Gouda Music II – Happy March

February flew by, and on its way out demonstrated a variety of seasons over the course of only a few days. I was able to break into and out of my spring wardrobe in a hat tip to  Kansas’ haphazard weather patterns and global warming.


This blog’s been relatively stagnant lately, which I do apologize for. Especially because stagnancy is something I so strive to avoid when I can. That said, there’s plenty in the works. We have camping trips scheduled, weddings to attend in new places, and I’m currently curing an oak barrel to season some large-batch cocktails. There’s always cheese plates to review in this town, as well. Naturally, we plan on dragging you along as we take these things on, and we appreciate your continued support of the Gouda Life.

So, in the spirit of improved consistency, here’s another edition of something we’d like to continue sharing – Gouda Music. I didn’t have anything particular planned as far as a theme is concerned, so I just added a few and rode the feeling. A few are some favorites, others come with a heavy dose of nostalgia for me, particularly the Paper Kite’s A Maker of My Time, to name one. My brother introduced me to this song back in 2012 when I had moved back from Dallas, TX. We covered a plethora of topics as we got acclimated to physically frequenting each other’s lives again, and this song, for one reason or another, evokes a near-tangible feeling from that time. Not to mention, it’s a reminder that our time here is exceedingly short, so make of it what you will.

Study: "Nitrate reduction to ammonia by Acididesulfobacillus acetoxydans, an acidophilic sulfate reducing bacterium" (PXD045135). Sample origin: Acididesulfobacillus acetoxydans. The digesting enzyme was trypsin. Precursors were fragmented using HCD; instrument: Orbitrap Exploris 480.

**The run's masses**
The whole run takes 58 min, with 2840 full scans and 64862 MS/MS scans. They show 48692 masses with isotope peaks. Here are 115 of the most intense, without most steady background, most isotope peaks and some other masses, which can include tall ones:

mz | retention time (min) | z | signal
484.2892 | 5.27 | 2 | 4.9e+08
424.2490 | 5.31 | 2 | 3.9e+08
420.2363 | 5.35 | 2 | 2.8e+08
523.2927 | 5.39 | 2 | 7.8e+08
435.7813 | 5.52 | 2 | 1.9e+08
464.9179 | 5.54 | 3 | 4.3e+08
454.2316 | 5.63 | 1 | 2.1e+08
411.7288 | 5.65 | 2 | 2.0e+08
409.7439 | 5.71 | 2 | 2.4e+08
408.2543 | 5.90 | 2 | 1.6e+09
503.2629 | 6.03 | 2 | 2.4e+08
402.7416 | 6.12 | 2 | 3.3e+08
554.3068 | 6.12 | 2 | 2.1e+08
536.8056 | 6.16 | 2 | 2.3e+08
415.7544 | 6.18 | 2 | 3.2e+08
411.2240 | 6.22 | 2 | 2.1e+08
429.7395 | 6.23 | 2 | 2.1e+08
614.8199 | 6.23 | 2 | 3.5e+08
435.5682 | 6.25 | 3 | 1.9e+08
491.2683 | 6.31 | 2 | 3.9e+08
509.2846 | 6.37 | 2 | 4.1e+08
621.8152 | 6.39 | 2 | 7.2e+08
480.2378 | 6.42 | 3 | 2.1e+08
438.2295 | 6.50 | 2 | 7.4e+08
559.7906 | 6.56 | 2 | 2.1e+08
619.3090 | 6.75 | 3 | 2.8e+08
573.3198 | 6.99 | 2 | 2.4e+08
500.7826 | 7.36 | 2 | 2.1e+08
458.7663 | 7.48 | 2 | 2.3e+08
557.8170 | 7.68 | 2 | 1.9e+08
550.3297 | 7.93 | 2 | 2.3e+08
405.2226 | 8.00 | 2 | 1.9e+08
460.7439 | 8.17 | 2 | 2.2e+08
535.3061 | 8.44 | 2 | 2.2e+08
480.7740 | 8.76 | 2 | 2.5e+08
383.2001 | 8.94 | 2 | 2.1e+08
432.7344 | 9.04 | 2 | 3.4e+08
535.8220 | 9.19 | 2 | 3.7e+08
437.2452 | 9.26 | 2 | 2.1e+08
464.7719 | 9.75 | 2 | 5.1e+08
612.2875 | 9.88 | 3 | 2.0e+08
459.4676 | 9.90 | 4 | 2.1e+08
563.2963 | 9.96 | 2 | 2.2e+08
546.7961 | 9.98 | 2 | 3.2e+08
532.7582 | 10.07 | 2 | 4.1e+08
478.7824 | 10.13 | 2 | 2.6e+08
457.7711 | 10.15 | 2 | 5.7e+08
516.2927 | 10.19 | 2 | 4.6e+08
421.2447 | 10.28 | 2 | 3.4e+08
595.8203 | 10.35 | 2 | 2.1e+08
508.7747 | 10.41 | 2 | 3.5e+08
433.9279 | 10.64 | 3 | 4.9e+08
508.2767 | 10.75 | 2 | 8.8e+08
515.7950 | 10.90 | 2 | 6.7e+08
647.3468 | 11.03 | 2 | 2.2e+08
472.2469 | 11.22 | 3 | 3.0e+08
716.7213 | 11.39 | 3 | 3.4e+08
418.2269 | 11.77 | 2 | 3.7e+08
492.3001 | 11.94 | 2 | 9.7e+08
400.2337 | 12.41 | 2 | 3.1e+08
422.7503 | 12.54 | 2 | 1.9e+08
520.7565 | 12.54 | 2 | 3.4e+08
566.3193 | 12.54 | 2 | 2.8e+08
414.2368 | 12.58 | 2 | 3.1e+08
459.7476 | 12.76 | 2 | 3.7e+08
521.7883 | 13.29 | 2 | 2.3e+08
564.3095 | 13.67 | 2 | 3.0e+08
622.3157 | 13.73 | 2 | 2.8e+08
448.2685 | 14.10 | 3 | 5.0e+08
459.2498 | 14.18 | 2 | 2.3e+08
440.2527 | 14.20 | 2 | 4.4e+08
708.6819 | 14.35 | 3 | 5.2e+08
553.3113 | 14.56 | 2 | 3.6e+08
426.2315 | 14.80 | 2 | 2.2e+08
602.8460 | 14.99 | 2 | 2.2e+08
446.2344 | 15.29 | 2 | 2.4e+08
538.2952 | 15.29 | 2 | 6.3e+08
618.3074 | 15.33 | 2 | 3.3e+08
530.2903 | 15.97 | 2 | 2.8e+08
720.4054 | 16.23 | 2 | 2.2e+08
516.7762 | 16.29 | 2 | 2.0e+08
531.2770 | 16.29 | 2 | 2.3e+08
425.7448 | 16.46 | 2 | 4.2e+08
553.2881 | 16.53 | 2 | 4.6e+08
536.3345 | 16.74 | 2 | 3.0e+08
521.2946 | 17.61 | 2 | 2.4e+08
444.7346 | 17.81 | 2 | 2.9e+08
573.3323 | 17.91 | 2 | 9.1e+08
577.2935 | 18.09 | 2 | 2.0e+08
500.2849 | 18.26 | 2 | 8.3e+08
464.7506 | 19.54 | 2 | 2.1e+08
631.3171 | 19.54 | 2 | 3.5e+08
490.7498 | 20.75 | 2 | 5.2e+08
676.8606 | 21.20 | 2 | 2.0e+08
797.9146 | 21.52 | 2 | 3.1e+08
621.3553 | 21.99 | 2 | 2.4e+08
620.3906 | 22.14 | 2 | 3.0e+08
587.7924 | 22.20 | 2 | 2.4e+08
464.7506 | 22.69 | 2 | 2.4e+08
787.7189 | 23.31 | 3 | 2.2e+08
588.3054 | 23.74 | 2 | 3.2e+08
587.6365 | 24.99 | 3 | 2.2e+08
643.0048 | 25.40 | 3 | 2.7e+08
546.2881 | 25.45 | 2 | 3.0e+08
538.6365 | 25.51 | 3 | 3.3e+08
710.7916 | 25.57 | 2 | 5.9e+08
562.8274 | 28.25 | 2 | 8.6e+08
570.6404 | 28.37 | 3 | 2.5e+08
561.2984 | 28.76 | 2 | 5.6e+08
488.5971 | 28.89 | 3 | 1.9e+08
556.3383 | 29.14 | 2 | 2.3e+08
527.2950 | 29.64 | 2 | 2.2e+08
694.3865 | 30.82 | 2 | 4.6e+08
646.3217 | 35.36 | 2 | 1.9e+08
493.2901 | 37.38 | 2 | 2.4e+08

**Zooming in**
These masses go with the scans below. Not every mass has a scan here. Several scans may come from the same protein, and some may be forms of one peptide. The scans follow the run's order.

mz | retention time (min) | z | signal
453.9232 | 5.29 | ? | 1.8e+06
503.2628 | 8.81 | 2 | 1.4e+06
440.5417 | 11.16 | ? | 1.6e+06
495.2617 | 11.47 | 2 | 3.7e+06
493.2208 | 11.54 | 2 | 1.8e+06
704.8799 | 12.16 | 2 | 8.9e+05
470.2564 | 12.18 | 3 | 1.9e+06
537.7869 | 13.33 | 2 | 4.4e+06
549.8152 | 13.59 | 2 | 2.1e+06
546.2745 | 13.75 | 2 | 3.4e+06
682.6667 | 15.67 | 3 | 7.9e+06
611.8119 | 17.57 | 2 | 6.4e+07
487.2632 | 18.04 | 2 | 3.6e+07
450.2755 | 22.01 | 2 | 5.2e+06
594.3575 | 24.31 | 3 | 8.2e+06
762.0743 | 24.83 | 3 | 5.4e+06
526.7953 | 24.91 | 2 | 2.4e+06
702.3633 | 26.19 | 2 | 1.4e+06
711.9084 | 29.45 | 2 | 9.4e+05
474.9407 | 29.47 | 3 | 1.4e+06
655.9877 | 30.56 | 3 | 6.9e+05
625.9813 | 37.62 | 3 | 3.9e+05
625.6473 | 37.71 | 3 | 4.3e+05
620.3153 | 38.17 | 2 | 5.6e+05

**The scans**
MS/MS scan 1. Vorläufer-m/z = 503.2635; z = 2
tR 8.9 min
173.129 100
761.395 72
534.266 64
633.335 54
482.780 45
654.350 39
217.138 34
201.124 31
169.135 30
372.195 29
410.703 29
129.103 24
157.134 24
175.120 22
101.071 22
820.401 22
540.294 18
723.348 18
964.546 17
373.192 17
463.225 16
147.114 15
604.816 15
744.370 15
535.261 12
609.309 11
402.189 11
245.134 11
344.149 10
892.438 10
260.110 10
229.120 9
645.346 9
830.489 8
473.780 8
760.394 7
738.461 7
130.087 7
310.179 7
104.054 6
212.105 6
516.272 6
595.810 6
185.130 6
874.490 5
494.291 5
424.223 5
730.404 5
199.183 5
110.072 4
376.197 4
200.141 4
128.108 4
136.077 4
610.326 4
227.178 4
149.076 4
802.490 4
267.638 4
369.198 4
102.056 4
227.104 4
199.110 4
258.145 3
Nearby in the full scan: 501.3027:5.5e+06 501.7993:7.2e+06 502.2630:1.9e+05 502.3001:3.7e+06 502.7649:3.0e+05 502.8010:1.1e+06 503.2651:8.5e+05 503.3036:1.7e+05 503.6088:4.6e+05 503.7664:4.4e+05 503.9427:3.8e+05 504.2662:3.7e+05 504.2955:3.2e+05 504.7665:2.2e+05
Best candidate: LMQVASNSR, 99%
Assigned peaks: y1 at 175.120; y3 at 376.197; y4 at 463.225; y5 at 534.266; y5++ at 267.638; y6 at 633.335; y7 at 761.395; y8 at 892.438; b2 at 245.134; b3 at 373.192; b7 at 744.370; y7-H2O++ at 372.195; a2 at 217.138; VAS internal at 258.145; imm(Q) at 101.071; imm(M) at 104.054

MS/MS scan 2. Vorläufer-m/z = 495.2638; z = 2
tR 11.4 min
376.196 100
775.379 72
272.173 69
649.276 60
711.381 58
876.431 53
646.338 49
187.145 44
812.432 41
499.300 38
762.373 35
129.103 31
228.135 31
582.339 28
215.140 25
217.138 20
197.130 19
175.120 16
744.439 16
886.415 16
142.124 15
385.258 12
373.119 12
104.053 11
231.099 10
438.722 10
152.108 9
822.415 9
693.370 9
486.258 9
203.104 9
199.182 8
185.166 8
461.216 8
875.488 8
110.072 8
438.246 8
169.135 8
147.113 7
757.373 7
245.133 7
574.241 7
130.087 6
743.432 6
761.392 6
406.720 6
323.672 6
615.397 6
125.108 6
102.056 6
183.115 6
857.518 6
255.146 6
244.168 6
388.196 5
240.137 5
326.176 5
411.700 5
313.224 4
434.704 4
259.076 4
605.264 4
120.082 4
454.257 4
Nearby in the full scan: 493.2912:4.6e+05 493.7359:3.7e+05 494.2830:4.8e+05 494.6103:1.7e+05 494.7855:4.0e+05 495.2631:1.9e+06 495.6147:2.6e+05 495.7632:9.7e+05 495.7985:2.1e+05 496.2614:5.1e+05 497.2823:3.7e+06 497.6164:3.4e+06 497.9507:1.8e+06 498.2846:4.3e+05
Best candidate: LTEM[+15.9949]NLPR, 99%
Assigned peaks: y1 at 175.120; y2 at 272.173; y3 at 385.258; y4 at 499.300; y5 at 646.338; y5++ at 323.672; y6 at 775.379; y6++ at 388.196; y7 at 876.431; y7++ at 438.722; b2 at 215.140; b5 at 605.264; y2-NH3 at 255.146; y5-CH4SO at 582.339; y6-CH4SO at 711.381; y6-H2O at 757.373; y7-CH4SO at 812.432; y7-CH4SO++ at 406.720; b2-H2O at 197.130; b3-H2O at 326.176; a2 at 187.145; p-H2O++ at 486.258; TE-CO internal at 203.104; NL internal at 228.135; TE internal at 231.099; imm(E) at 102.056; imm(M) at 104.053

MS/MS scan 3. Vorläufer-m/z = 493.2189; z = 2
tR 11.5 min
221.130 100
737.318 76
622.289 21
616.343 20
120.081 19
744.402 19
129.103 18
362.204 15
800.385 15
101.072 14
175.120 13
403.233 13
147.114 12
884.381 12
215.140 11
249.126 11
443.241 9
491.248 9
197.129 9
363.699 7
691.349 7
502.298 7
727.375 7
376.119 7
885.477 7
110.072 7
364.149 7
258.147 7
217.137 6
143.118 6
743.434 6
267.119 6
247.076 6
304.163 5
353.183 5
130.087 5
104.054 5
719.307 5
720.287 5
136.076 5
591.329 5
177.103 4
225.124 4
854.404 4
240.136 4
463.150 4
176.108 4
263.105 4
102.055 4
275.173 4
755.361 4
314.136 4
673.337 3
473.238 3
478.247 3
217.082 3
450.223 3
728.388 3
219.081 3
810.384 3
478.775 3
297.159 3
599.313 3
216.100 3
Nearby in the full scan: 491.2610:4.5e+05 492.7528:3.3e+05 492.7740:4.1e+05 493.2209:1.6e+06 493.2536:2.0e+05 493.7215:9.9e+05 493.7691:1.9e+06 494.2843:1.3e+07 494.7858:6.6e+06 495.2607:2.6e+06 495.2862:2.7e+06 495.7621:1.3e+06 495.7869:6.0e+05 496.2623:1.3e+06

And I do hope you make this March one to remember.



Gouda Music I

GoudaMusic, KC, Cheese, Music, GoudaLife

Elements of a successful cheese plate:

  1. Cheese
  2. Wine
  3. Good company
  4. Nice jams

Today and moving forward, we’ll be providing you with a playlist that’s accompanying our cheesy happenings. There’s no real criteria outside of the fact it’s what we’re listening to right now. One thing to note, too, is that this playlist isn’t only applicable for cheese plates. In fact, here’s a few other examples of situations this playlist could enhance for the better:

  • Sitting, pondering, and visualizing victory in your favorite chair
  • A mid-week bath bomb relaxation sesh
  • Dinner accompaniment